Wednesday, 11 May 2016

Compulsive Gardening Disorder and Giant Chickens. And, model dogs.

It's been a while you might think. Me too. I have Compulsive Gardening Disorder. At this time of year, I blame the snowdrops. Galanthus, they look all innocent and pure face, believe me they are not. Someone told me once winter was a quiet time in the garden. I think not. In the garden who took me in last year, all of the snowdrops have held me hostage for as long as I can currently remember. You know the poem 'Remember remember the last time you saw a snowdrop....' or something like that. Well the last time I dug, sorted, counted and wrapped up a snowdrop (or a mere 100 of them to be precise) was today. I'm exhausted. And, of course, don't tell, rather muddy. No one has a tan this good from January through to April. Its mud I tell you. Very unseasonal I know. And whilst this beauty is called 'Grumpy' I'm remarkably not grumpy at all after my second snowdrop season, this year as 'snowdrop overlord in training'.  Its not as glamorous as I make it sound. Snowdrops are little devils. All cute and wanting to be planted like penguins at the pole. In huddles of hundreds.

I'm hoping we've sent the final 'snowdrops in the green' parcel out to its new home. Seriously I really hope its the last of it, for a few months anyway.  Delicately digging, sorting, mossing, wrapping, parcel taping and posting 150,000 snowdrops is a tad exhausting. And that's just the ones who left the estate. For every snowdrop sent, several more are replanted in the garden, its a very sustainable, if crazy venture. Next dispatch is in the autumn. Yikes.

Buying snowdrops, it seems, is a very compulsive pass time for some folks. And, although I hate to admit it, they are bonnie, even the special ones. (....who are a nuisance to pack, diva's I tell you, divas.)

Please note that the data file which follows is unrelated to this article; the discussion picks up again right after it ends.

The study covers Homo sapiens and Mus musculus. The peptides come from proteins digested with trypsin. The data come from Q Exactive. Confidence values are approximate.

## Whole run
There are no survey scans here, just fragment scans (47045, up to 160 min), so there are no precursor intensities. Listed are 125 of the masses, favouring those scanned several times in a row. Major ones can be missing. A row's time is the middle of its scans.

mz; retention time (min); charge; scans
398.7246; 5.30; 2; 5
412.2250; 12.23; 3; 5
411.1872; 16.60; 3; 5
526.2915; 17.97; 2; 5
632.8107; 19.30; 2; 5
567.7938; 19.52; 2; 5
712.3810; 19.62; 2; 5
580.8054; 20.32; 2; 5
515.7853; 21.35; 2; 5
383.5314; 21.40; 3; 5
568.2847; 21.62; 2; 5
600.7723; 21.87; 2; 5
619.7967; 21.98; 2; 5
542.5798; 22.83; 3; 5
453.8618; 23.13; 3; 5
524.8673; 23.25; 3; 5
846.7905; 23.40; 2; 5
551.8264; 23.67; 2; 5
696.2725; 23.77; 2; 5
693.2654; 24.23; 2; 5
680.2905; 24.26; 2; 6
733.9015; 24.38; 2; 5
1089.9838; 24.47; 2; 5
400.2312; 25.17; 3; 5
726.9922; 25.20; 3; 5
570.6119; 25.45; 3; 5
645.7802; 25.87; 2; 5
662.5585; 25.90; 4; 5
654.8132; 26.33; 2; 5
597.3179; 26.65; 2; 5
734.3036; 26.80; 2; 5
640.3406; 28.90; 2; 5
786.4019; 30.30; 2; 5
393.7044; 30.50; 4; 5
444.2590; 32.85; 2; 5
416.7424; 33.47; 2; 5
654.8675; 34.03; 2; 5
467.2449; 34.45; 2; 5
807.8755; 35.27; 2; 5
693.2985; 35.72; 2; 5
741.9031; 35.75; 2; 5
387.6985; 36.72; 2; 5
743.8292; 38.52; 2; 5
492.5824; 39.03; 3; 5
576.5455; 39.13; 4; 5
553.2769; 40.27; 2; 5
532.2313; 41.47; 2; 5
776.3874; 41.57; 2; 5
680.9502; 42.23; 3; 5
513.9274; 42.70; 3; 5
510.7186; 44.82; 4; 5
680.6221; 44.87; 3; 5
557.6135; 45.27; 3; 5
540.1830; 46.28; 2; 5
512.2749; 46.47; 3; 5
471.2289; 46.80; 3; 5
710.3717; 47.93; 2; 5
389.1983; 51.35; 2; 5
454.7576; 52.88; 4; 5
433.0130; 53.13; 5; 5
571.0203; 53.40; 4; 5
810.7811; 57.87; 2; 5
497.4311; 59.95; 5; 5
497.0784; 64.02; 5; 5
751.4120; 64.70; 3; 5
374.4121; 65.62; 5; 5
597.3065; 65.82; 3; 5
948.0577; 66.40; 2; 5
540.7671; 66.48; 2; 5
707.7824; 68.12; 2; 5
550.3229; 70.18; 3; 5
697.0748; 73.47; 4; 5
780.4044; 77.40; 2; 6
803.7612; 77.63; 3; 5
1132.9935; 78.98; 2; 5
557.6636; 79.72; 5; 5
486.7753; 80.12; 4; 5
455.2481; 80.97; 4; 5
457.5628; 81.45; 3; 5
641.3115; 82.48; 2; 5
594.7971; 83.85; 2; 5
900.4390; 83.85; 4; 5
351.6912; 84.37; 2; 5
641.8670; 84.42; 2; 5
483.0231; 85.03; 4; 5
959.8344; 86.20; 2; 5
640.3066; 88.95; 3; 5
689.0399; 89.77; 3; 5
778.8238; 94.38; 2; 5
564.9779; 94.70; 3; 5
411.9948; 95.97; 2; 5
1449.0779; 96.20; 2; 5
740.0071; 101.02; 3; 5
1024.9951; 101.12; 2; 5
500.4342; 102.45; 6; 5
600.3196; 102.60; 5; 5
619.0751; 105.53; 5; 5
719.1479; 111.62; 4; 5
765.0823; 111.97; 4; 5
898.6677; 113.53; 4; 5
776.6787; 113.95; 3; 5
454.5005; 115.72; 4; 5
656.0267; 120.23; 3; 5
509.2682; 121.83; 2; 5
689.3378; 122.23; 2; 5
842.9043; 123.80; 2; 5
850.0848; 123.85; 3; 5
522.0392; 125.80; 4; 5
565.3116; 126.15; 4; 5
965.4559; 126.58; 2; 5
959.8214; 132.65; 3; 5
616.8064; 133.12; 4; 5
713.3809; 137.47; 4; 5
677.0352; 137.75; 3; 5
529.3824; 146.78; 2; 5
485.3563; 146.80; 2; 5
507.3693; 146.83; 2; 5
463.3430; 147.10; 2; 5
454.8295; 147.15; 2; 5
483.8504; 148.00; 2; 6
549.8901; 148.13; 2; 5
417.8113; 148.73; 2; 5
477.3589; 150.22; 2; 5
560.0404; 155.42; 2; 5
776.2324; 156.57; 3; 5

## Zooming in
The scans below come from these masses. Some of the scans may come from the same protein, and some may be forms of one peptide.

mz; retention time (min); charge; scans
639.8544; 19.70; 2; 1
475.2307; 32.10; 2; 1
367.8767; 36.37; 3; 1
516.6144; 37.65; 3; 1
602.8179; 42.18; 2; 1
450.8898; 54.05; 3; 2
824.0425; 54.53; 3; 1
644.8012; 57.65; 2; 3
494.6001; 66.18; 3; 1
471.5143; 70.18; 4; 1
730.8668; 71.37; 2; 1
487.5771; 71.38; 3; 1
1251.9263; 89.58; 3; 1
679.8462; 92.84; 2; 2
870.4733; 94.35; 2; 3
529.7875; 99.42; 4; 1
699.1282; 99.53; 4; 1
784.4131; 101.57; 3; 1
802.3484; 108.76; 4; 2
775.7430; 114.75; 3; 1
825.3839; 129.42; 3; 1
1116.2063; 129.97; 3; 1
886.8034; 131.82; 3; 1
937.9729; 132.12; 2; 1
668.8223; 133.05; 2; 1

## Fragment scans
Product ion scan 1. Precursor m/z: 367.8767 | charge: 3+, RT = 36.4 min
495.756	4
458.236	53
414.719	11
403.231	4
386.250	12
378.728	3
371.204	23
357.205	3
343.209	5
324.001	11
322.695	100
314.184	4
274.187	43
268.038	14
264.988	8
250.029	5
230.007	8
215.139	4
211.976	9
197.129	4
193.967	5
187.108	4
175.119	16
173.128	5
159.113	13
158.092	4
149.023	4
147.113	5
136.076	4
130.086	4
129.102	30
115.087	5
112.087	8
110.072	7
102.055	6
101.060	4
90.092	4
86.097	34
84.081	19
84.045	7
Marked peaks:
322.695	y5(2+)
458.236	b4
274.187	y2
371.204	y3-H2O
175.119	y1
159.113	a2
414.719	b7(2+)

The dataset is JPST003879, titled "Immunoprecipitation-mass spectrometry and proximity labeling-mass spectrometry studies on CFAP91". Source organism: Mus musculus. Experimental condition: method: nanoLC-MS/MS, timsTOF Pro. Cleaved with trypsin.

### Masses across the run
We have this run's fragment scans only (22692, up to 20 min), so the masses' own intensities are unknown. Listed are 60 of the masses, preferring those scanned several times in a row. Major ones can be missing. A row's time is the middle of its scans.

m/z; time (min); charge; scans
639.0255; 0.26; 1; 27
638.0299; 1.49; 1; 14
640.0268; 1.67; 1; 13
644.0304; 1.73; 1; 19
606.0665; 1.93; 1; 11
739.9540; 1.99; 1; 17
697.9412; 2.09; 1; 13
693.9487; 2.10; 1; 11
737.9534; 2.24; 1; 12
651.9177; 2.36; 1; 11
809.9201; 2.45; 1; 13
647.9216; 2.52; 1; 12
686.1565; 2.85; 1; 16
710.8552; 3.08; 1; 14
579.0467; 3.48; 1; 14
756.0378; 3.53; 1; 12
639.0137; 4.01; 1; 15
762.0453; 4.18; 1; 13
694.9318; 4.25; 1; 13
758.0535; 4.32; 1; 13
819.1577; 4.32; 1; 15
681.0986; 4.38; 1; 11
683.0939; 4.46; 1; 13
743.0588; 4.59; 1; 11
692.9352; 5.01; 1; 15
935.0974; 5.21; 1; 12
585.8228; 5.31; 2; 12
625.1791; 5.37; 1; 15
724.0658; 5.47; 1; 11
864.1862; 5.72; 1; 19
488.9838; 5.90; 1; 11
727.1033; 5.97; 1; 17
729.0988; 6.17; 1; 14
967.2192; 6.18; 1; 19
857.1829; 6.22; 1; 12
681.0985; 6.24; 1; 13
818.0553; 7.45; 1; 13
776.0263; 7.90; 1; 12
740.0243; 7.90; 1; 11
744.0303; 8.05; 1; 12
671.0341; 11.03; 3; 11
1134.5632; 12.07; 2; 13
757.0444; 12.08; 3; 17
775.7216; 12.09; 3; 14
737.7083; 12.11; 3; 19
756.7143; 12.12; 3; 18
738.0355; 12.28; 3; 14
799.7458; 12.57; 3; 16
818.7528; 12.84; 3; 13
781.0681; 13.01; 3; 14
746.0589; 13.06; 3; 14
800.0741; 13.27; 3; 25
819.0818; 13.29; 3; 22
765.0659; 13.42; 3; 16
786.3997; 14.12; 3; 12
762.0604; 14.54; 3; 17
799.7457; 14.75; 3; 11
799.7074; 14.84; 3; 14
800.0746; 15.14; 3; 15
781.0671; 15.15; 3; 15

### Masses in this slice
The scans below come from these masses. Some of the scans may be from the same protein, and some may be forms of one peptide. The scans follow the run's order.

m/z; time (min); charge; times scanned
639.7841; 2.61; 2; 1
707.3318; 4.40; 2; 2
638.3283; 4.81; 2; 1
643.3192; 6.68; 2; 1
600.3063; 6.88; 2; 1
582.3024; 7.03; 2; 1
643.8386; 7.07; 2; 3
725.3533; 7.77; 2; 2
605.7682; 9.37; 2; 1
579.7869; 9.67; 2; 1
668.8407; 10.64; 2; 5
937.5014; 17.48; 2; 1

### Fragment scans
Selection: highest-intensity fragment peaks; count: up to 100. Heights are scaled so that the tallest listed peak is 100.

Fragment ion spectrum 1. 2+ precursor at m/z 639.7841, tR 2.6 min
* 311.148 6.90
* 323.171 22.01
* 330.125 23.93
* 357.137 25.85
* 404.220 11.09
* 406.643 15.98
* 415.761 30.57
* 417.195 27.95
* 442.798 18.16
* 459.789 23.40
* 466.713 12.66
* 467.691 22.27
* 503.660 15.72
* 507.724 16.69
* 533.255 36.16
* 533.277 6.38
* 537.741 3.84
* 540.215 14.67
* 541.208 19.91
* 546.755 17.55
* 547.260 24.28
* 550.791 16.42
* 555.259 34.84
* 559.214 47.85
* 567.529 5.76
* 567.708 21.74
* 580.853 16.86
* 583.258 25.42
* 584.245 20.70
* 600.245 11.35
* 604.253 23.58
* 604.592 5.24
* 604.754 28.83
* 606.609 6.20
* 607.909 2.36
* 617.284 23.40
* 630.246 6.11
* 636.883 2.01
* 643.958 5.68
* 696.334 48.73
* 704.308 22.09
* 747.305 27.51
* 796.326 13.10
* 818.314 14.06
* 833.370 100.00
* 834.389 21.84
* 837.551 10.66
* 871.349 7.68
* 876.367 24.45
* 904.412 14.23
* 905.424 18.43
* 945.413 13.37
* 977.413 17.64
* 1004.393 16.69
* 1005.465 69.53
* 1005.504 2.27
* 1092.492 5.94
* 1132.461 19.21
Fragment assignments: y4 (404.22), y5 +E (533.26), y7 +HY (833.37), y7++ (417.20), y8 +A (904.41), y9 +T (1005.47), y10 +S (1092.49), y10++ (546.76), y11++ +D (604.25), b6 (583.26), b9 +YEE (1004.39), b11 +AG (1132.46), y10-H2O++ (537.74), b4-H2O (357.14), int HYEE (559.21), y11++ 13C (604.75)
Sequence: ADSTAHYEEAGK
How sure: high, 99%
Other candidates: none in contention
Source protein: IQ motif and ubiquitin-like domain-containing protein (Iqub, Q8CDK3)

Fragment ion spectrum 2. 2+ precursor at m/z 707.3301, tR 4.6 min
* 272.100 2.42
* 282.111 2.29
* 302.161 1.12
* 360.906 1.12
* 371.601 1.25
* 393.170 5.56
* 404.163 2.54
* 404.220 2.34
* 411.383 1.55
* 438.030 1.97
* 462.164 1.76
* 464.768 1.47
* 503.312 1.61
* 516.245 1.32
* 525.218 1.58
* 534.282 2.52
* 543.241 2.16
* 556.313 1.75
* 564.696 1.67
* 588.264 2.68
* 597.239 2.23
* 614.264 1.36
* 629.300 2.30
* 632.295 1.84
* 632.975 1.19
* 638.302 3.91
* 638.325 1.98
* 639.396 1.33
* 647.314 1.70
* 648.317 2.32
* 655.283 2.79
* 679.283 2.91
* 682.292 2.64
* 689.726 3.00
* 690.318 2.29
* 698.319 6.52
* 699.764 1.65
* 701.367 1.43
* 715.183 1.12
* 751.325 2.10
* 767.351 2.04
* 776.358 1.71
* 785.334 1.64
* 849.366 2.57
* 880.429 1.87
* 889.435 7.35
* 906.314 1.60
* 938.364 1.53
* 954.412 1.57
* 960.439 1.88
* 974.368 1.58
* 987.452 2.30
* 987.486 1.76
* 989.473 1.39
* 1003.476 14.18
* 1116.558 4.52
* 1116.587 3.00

Photo courtesy of
You can, it seem, never have too much of a good thing. And, they say gardening is relaxing. What do 'they' know. Its been a blast. Although I'm really glad it's all over. Even the Leucojums (Snowflakes) are glad to see me gone.  I dug up far too many of their friends and swished them into the post this year. Bonnie though eh? Much better than real snowflakes which are cold and not as pretty.
Photo from wikipedia
After the snowdrop frenzy, I went on holiday. To rest you know. In the snow, I like to keep the snow theme going. Although not a snowdrop in sight. Bliss.
After that! I finally saw my own garden in daylight again. You know in real life. And its woken up. I'll post some photo's soon. Although it went to sleep again, in snow the day I took the garden sofa out. This does not bode well. Garden sofa's aren't a lot of fun in the snow. Especially on your birthday. Birthdays at the end of April, do not require snow.  Snow is for holidays.

Anyway, after that unordered snow, I went into it and was surprised at how its survived the winter. And, how some of it didn't. Life's funny like that some things died, right beside the same thing that also lived. Very odd. There are other odd things in my garden, its also full of gigantic chickens. Like really huge. When Greta bounds up I'm actually quite scared. Never say though, you know give a chicken an inch, and they're in the kitchen before you know it they're helping themselves to tea and cake. I keep a safe distance and the cake tin locked. She's almost bigger than me, I don't think I'd wrestle a cake off her any day of the week.
Greta the biggest chicken I've ever seen in my entire long life. She's potentially turning into a turkey. Do chickens do that?
 Who knew taking a hen out of a 'factory farm' encouraged it to grow like Godzilla. Me neither. They're looking good on life out there without me, whilst I was captive with snowdrops. Aren't they? In other shocking news.......
Photograph by Annie Baker, who's clearly a dog whisper, with a good hairbrush. Yes that IS my dog.